Our Views: Never forget soldiers' sacrifices
It was fitting that VetsRoll took 200 aging veterans and “Rosie the Riveters” last week to see our nation's war monuments in Washington, D.C.
After all, Monday marks Memorial Day. It's set aside to honor soldiers who did not survive.
Mark and John Finnegan of Finnegans' RV Center in South Beloit launched VetsRoll five years ago as a way to thank veterans for their service. Many generous supporters make these trips possible. For many veterans, these trips are once-in-a-lifetime opportunities to see the war memorials and pay homage to fallen comrades.
These veterans view the massive World War II memorial, which includes 56 pillars and two triumphal arches, surrounding a plaza and fountain. Located on the National Mall, it opened 10 years ago this month and honors the 16 million who served in the U.S. and more than 400,000 who died. VetsRoll soldiers visited the Korean War monument, which includes 19 statues spread across a triangular field, representing a squad on patrol, drawn from each branch of the armed forces. VetsRoll also viewed the Vietnam Veterans Memorial Wall, which names more than 58,000 Americans who died.
Anyone fortunate enough to visit Washington should make these monuments a centerpiece of the trip.
The VetsRoll contingent arrived home late Wednesday night to a fitting hero's welcome. Sirens wailed, and fire engine lights flashed as more than 100 motorcyclists led a motorcade. The buses passed well-wishers young and old lining Beloit's Riverside Drive, waving flags and raising homemade banners. Fireworks erupted. Relatives and supporters crowded the Eclipse Center, where a female trio saluted vets with period songs.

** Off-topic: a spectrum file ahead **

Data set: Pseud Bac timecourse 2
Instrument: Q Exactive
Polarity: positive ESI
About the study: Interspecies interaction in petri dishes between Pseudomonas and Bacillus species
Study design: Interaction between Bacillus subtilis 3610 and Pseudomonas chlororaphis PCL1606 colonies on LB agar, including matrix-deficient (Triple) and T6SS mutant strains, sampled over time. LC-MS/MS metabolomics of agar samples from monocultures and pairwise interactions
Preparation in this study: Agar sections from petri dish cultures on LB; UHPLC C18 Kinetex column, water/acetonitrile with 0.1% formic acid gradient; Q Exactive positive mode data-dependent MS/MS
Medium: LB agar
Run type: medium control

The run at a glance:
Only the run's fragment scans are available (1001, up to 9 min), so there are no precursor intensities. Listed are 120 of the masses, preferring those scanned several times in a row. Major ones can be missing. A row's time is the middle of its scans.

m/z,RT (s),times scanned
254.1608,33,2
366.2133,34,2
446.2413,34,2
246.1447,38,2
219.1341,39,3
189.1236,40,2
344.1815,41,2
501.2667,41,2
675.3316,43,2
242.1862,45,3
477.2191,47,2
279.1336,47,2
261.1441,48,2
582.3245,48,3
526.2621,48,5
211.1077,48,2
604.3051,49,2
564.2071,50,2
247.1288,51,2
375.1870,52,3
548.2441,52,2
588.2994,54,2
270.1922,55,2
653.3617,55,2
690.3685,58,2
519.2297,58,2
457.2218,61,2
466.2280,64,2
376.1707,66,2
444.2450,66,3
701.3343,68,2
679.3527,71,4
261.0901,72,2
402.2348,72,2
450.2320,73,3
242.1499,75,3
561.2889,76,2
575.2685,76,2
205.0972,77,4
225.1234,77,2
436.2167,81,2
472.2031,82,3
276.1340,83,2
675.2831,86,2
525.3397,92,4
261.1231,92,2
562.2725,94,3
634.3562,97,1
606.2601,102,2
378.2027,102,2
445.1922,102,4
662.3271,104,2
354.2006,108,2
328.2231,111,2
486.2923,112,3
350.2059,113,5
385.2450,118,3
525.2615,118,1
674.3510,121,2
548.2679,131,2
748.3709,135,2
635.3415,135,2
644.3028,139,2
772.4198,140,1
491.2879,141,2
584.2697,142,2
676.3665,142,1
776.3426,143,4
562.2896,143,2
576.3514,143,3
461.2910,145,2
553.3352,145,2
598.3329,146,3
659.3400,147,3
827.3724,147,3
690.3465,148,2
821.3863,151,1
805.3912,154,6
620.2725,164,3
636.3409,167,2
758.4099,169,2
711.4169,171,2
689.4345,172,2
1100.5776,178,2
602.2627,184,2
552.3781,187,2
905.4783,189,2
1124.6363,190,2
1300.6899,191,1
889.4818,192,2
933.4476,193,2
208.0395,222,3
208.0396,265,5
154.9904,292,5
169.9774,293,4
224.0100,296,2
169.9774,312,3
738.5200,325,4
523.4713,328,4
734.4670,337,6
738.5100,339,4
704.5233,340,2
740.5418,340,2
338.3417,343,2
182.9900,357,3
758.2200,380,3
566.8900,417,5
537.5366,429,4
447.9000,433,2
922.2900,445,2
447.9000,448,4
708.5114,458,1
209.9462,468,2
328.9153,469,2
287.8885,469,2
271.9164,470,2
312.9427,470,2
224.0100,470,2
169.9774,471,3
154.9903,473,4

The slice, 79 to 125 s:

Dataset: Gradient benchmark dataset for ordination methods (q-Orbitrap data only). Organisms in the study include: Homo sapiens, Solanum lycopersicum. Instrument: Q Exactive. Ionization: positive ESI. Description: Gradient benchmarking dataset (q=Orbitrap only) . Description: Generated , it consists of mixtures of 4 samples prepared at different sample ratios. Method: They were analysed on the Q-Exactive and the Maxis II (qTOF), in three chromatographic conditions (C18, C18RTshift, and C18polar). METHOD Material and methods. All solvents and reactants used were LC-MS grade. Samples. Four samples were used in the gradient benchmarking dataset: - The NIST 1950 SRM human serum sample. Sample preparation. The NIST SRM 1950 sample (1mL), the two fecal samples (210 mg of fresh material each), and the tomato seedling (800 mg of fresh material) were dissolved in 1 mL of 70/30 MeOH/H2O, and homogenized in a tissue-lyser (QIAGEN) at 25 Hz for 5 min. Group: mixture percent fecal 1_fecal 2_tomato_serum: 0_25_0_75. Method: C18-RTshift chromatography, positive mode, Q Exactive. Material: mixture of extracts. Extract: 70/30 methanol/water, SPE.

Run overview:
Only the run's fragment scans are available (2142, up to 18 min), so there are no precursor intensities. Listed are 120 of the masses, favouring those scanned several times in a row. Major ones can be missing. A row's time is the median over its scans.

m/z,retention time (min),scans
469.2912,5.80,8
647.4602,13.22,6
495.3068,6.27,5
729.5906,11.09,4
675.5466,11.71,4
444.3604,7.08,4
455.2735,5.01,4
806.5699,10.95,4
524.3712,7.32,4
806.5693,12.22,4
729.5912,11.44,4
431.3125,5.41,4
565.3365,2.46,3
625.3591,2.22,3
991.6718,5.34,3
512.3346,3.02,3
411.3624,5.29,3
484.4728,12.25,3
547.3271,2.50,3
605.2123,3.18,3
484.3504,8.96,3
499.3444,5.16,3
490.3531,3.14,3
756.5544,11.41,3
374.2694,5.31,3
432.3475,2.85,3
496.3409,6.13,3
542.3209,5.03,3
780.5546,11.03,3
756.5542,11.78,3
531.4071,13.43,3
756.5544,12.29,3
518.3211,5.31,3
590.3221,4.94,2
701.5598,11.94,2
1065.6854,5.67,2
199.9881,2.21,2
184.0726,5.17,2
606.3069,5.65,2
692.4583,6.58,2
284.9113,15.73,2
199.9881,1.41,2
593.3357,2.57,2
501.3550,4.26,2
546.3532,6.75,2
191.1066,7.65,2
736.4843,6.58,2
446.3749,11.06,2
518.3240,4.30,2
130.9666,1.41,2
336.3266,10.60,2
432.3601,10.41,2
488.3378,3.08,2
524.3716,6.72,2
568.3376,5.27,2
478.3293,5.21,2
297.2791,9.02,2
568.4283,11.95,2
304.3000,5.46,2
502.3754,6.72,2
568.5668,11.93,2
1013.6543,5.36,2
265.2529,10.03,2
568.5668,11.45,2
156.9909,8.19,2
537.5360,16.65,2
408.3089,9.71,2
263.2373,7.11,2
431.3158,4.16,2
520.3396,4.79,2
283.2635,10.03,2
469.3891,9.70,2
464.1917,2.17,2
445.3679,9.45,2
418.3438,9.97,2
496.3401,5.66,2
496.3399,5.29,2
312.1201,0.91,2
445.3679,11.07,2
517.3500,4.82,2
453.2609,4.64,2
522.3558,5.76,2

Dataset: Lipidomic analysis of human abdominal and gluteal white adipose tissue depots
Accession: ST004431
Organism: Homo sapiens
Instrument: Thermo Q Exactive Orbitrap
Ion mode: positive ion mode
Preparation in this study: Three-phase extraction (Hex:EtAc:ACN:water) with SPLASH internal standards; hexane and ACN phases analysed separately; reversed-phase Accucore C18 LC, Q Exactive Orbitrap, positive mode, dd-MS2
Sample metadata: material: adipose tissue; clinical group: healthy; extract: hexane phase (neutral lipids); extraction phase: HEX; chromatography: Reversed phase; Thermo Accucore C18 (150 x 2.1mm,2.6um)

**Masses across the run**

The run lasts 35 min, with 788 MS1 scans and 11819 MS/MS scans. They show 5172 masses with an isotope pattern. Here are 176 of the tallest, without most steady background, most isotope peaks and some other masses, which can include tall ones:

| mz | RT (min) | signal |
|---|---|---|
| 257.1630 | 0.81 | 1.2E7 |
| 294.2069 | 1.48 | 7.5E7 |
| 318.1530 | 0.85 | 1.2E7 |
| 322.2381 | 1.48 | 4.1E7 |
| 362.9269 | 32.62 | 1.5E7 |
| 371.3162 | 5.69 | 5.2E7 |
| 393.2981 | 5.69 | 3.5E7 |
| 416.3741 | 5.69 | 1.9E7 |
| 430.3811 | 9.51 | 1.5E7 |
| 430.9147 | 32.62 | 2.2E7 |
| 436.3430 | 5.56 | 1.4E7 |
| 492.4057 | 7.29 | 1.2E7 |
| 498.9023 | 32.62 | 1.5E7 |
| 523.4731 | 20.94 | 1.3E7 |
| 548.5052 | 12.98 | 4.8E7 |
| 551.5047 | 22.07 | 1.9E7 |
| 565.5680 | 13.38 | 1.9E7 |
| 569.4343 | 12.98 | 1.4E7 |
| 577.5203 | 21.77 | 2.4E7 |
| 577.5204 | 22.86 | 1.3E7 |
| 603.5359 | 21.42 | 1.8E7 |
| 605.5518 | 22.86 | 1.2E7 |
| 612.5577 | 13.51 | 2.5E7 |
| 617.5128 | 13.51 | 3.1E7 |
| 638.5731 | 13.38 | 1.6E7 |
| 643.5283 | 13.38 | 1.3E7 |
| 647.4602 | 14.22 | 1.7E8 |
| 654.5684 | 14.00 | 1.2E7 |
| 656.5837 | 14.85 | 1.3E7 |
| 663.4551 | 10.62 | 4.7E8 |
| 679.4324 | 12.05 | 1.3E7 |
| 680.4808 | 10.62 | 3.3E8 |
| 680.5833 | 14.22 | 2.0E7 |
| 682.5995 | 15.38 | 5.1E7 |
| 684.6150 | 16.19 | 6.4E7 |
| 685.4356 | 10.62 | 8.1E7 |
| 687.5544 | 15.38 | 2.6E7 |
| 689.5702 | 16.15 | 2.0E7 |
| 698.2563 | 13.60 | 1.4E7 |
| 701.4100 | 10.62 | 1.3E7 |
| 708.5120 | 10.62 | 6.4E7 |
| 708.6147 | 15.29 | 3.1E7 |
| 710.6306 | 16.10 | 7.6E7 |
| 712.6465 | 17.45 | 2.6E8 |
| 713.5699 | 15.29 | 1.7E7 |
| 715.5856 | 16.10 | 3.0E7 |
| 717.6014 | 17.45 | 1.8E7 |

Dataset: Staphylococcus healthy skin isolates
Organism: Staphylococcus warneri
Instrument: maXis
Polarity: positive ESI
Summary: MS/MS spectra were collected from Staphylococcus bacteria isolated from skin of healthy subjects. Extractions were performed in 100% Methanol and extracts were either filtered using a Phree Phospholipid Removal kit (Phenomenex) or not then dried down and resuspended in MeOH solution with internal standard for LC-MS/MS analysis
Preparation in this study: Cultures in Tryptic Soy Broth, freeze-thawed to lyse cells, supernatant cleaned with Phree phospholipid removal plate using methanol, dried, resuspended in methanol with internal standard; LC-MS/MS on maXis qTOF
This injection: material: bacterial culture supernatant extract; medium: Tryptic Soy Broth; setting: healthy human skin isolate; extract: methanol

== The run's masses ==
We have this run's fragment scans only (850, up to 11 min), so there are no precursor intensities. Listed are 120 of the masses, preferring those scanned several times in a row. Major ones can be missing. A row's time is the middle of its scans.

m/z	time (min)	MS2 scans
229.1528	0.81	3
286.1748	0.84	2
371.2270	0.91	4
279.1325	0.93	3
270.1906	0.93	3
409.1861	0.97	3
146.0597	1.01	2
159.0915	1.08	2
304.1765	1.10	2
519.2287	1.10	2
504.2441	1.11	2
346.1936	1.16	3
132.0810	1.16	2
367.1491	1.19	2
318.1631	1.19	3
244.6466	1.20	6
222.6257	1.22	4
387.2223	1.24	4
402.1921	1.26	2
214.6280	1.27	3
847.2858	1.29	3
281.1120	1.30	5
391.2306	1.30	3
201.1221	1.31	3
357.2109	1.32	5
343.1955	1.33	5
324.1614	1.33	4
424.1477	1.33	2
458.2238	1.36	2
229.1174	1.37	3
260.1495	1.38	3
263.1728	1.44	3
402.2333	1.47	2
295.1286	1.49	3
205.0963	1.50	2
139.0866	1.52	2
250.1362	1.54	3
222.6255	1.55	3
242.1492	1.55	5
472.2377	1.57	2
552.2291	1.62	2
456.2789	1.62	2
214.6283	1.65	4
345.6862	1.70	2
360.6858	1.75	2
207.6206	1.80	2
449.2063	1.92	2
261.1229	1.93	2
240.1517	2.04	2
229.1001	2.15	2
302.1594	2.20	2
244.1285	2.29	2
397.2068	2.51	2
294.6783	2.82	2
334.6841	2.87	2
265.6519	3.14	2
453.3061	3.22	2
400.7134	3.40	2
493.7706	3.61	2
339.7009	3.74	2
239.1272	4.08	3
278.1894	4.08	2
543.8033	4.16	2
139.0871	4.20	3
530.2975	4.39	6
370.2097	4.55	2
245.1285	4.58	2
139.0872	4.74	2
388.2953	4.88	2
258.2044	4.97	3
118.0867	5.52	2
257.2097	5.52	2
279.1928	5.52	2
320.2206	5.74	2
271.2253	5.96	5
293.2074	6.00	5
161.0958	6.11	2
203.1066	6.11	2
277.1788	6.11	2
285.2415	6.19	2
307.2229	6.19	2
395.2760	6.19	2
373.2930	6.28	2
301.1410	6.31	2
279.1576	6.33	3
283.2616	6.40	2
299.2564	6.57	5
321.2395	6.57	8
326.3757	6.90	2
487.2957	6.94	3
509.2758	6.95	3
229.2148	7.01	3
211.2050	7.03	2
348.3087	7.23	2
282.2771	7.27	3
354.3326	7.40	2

Korean War survivors made up most veterans on this trip. Most surviving WWII vets either went in years past or, now in their 90s, are too frail to make the journey.
That's what Americans should remember most this weekend. If you know a WWII veteran, don't wait to thank him or her. Our nation loses more of the “Greatest Generation” each day. Korean veterans are aging, too. The last of our nation's World War I veterans, Frank W. Buckles, died more than three years ago. In the not-so-distant future, the last WWII survivors will join their comrades, those who didn't return home, in the great hereafter.
We can celebrate Memorial Day like we so often do, gathering with friends and relatives to enjoy a picnic, share a laugh or take in a ball game. But pause and consider why we have this extra day off from work. Think about those men and women who paid the ultimate sacrifice.
Salute a soldier. Fly the flag. Attend a Memorial Day ceremony.
Let us never take for granted our rights and freedoms and the terrible sacrifices so many fellow Americans made for them.